A summer whose entertainment headlines were dominated by Taylor Swift and her blowout concert tour just…
CFIF on Twitter CFIF on YouTube
Event Ticket Purchases: The Proposed BOSS Act Would Empower Biden’s Rogue FTC and Make Matters Worse, Not Better

A summer whose entertainment headlines were dominated by Taylor Swift and her blowout concert tour just came to an end.  Unsurprisingly, a significant number of those headlines centered upon the ongoing public policy debate over the consumer ticket purchase experience, along with varying and differing calls for reform.

Unfortunately, some of that discussion served to introduce terribly ill-advised proposals that would only make the industry and American consumers’ enjoyment of it far worse.

To be sure, the genesis of the problem underlying various reform proposals is the issue of predatory ticket resellers who engage in harmful practices that hurt fans as well as the artists themselves.  As just one illustration, resale ticket prices at StubHub alone have increased over 100% since…[more]

September 26, 2023 • 07:25 PM

Liberty Update

CFIFs latest news, commentary and alerts delivered to your inbox.
Captain America, Barack Obama and Surrender of U.S. Internet Authority Print
By Timothy H. Lee
Thursday, May 26 2016
If you're wondering at this point why it's suddenly a good idea to surrender U.S. oversight of the open Internet, you're not alone.

In the new blockbuster "Captain America: Civil War," which I highly recommend to anyone debating whether to see it, the Avengers team splits over whether to surrender themselves to United Nations authority. 

After an Avengers operation to capture a terrorist in Lagos, Nigeria, results in collateral damage to innocent bystanders, the U.S. Secretary of State and the U.N. inexplicably blame Captain America and his team instead of the terrorist whose devices killed the civilians.  The Secretary, who resembles John Kerry whether by design or coincidence, subsequently presents them with a written demand that they either agree to U.N. oversight or face prosecution.  The Avengers immediately split into opposing six-person sides, one led by Iron Man who inexplicably favors U.N. command and the other led by Captain America who recognizes the inherent peril of that scheme.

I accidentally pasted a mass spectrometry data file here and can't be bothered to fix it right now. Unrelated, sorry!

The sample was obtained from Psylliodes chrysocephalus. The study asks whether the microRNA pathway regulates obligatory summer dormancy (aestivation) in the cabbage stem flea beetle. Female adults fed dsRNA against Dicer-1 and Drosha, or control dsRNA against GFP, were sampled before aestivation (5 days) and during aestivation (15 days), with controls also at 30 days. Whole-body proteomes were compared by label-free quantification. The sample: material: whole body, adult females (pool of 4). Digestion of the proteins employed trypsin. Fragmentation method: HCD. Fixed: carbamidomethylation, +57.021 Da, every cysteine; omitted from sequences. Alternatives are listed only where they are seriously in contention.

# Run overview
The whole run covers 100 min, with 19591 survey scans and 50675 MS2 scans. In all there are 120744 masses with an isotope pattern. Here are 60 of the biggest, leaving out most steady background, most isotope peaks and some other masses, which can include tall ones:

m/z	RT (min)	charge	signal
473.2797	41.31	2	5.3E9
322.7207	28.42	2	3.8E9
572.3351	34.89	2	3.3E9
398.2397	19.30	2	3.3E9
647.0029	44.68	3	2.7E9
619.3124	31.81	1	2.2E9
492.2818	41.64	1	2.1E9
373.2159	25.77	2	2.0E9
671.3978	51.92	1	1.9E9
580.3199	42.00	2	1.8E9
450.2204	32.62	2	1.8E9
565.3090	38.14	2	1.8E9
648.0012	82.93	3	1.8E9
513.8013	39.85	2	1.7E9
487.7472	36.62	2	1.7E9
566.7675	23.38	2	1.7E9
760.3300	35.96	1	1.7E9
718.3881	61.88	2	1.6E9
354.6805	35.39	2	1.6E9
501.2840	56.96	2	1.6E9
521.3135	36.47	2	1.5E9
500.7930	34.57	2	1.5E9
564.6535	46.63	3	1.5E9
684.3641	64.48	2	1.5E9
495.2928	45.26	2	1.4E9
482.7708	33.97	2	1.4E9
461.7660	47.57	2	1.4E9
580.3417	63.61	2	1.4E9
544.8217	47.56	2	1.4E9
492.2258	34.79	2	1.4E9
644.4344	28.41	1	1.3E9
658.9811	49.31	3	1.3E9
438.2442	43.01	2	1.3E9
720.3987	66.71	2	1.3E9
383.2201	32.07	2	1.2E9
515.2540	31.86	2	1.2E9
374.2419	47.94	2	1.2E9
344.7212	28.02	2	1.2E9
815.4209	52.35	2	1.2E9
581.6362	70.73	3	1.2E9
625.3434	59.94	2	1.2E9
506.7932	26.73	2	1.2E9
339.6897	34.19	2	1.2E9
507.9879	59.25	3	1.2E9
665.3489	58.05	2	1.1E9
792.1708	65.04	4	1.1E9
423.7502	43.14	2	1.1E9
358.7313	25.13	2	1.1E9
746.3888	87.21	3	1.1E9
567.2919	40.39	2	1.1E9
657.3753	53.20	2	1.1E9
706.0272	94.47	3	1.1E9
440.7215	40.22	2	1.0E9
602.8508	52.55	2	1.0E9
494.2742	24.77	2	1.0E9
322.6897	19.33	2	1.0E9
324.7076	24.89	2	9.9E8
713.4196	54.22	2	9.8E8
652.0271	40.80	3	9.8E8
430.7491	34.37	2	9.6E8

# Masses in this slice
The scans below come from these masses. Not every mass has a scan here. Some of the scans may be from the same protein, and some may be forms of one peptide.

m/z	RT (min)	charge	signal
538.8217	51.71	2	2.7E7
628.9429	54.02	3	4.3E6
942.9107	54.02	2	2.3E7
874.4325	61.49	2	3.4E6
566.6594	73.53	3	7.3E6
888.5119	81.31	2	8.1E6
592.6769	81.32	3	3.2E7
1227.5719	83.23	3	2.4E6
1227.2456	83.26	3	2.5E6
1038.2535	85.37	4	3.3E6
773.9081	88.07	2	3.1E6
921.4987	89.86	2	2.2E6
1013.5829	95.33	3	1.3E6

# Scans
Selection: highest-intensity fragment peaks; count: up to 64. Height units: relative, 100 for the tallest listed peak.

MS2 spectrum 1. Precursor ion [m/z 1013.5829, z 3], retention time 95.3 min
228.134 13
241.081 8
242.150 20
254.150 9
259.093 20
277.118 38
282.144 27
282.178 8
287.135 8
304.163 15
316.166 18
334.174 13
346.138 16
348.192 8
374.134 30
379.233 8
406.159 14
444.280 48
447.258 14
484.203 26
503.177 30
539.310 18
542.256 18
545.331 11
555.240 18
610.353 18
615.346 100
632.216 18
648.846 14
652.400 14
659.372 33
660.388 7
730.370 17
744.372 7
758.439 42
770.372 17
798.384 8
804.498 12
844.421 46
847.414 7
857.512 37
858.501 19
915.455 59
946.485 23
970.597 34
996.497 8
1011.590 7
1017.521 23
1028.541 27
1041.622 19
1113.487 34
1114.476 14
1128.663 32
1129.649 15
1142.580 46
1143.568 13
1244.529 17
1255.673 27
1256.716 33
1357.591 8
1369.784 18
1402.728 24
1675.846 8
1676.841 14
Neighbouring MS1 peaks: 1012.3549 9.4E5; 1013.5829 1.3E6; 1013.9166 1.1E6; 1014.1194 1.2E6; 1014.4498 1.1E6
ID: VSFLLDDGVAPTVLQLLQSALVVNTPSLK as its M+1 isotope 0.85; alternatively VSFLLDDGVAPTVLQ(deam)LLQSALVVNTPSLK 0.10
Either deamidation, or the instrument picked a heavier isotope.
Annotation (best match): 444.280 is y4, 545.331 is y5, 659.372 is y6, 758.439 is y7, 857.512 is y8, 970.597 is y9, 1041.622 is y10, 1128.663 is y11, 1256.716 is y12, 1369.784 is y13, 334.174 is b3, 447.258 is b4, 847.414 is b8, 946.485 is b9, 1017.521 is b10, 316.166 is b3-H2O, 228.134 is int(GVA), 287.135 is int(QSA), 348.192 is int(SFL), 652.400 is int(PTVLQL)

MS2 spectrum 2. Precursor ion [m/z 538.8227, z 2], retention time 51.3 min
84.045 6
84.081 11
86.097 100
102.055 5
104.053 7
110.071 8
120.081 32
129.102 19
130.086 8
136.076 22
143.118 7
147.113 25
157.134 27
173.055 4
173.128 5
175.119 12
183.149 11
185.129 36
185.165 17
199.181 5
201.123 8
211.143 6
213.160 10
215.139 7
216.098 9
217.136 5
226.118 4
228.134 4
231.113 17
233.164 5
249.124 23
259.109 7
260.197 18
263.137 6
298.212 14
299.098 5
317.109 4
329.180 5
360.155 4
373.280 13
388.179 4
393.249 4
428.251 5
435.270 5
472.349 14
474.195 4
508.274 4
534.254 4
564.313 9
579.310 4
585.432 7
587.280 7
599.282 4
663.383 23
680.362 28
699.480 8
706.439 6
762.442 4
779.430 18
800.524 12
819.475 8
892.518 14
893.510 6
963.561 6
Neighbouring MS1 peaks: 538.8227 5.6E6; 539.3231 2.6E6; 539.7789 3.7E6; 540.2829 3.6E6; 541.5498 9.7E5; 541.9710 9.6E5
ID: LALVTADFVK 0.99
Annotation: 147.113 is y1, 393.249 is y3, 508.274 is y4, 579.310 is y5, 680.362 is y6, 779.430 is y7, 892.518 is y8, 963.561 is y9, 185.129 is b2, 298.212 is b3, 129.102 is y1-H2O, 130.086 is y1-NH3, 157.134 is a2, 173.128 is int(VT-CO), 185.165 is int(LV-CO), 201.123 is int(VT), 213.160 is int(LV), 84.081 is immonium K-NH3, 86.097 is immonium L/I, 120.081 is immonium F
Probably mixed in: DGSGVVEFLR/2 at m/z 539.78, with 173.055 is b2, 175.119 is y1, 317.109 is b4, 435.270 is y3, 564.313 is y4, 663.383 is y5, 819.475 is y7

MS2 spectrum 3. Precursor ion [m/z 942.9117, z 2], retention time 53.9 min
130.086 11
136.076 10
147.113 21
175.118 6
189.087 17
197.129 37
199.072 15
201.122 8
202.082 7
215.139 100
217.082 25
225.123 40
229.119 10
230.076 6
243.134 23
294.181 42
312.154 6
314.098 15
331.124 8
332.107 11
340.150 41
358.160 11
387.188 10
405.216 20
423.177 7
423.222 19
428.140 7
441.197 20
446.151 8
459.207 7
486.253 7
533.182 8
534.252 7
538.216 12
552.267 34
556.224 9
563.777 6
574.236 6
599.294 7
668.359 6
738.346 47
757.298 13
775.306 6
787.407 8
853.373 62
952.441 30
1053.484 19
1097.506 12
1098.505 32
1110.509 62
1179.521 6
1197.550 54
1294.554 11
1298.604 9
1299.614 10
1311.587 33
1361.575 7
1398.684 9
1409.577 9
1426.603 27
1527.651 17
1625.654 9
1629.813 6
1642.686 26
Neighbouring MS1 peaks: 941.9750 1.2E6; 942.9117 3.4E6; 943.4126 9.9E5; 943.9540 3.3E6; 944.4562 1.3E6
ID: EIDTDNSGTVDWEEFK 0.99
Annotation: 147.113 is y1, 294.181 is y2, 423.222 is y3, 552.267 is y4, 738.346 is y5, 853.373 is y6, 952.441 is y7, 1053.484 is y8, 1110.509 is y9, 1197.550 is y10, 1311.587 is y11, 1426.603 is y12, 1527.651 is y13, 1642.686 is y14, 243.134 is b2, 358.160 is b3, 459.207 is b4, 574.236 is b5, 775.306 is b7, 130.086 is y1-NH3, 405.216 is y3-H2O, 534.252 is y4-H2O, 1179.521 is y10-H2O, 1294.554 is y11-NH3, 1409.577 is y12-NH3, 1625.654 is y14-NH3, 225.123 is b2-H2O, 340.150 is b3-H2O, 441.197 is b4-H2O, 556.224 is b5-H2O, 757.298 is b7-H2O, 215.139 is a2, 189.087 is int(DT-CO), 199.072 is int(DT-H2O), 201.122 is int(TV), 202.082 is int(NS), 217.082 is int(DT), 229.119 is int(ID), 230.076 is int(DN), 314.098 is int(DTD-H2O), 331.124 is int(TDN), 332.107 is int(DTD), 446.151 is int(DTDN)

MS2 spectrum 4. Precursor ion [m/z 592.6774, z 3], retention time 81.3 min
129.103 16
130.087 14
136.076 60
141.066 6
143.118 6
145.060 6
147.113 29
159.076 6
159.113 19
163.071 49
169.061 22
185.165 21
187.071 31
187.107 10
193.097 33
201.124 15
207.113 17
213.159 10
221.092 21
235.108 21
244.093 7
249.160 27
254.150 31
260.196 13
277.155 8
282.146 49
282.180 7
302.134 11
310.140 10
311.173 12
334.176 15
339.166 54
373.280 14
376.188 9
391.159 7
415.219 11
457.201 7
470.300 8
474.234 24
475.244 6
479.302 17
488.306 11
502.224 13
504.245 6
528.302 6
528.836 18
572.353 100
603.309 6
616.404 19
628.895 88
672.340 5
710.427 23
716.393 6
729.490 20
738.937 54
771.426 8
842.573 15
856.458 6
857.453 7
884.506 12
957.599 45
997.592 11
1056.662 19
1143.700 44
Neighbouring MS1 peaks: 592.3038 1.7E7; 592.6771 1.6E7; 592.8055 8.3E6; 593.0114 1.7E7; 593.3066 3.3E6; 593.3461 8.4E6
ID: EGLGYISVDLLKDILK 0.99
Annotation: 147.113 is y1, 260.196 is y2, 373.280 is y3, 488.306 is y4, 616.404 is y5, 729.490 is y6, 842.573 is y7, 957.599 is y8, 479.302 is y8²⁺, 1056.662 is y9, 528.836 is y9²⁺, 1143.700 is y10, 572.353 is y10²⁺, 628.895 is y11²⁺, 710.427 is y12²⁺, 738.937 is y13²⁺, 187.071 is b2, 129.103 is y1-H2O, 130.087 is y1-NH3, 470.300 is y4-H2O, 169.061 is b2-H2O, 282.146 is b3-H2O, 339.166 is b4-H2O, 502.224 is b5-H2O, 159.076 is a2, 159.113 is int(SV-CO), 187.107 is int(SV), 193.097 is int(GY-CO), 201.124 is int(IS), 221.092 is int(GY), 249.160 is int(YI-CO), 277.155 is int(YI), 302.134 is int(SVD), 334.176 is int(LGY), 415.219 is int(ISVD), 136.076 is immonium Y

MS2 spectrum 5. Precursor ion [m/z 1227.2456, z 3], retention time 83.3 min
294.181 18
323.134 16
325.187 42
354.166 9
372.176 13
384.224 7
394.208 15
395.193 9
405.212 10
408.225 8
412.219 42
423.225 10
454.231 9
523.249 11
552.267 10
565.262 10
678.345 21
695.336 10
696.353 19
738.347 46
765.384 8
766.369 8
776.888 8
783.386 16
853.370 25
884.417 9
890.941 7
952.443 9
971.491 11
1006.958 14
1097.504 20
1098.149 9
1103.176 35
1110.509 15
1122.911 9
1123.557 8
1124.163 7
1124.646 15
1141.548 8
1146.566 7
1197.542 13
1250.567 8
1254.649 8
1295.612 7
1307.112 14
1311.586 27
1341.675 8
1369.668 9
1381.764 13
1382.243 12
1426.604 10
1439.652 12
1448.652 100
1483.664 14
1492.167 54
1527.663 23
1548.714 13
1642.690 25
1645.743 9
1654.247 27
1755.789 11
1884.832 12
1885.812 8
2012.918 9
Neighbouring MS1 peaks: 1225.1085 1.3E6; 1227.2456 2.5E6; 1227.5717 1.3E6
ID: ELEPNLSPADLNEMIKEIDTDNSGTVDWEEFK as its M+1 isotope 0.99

Without offering any spoilers for those who have yet to see the film, Captain America obviously maintains the superior position. 

Beyond thrilling summer entertainment, the film presents a timely analogy for real-world events. 

Specifically, Barack Obama similarly believes that it's a good idea to end United States government authority over the worldwide open Internet. 

Back in 2014, Obama's Commerce Department announced its intention to relinquish control over the Internet Corporation for Assigned Names and Numbers (ICANN), the nonprofit organization that manages Internet names and addresses, as well as the technical means by which users connect to servers and websites across the Web.  By way of background, ICANN has maintained that authority since 1998, after University of Southern California scientist Jon Postel passed away after handling those duties following the Internet's creation in the U.S.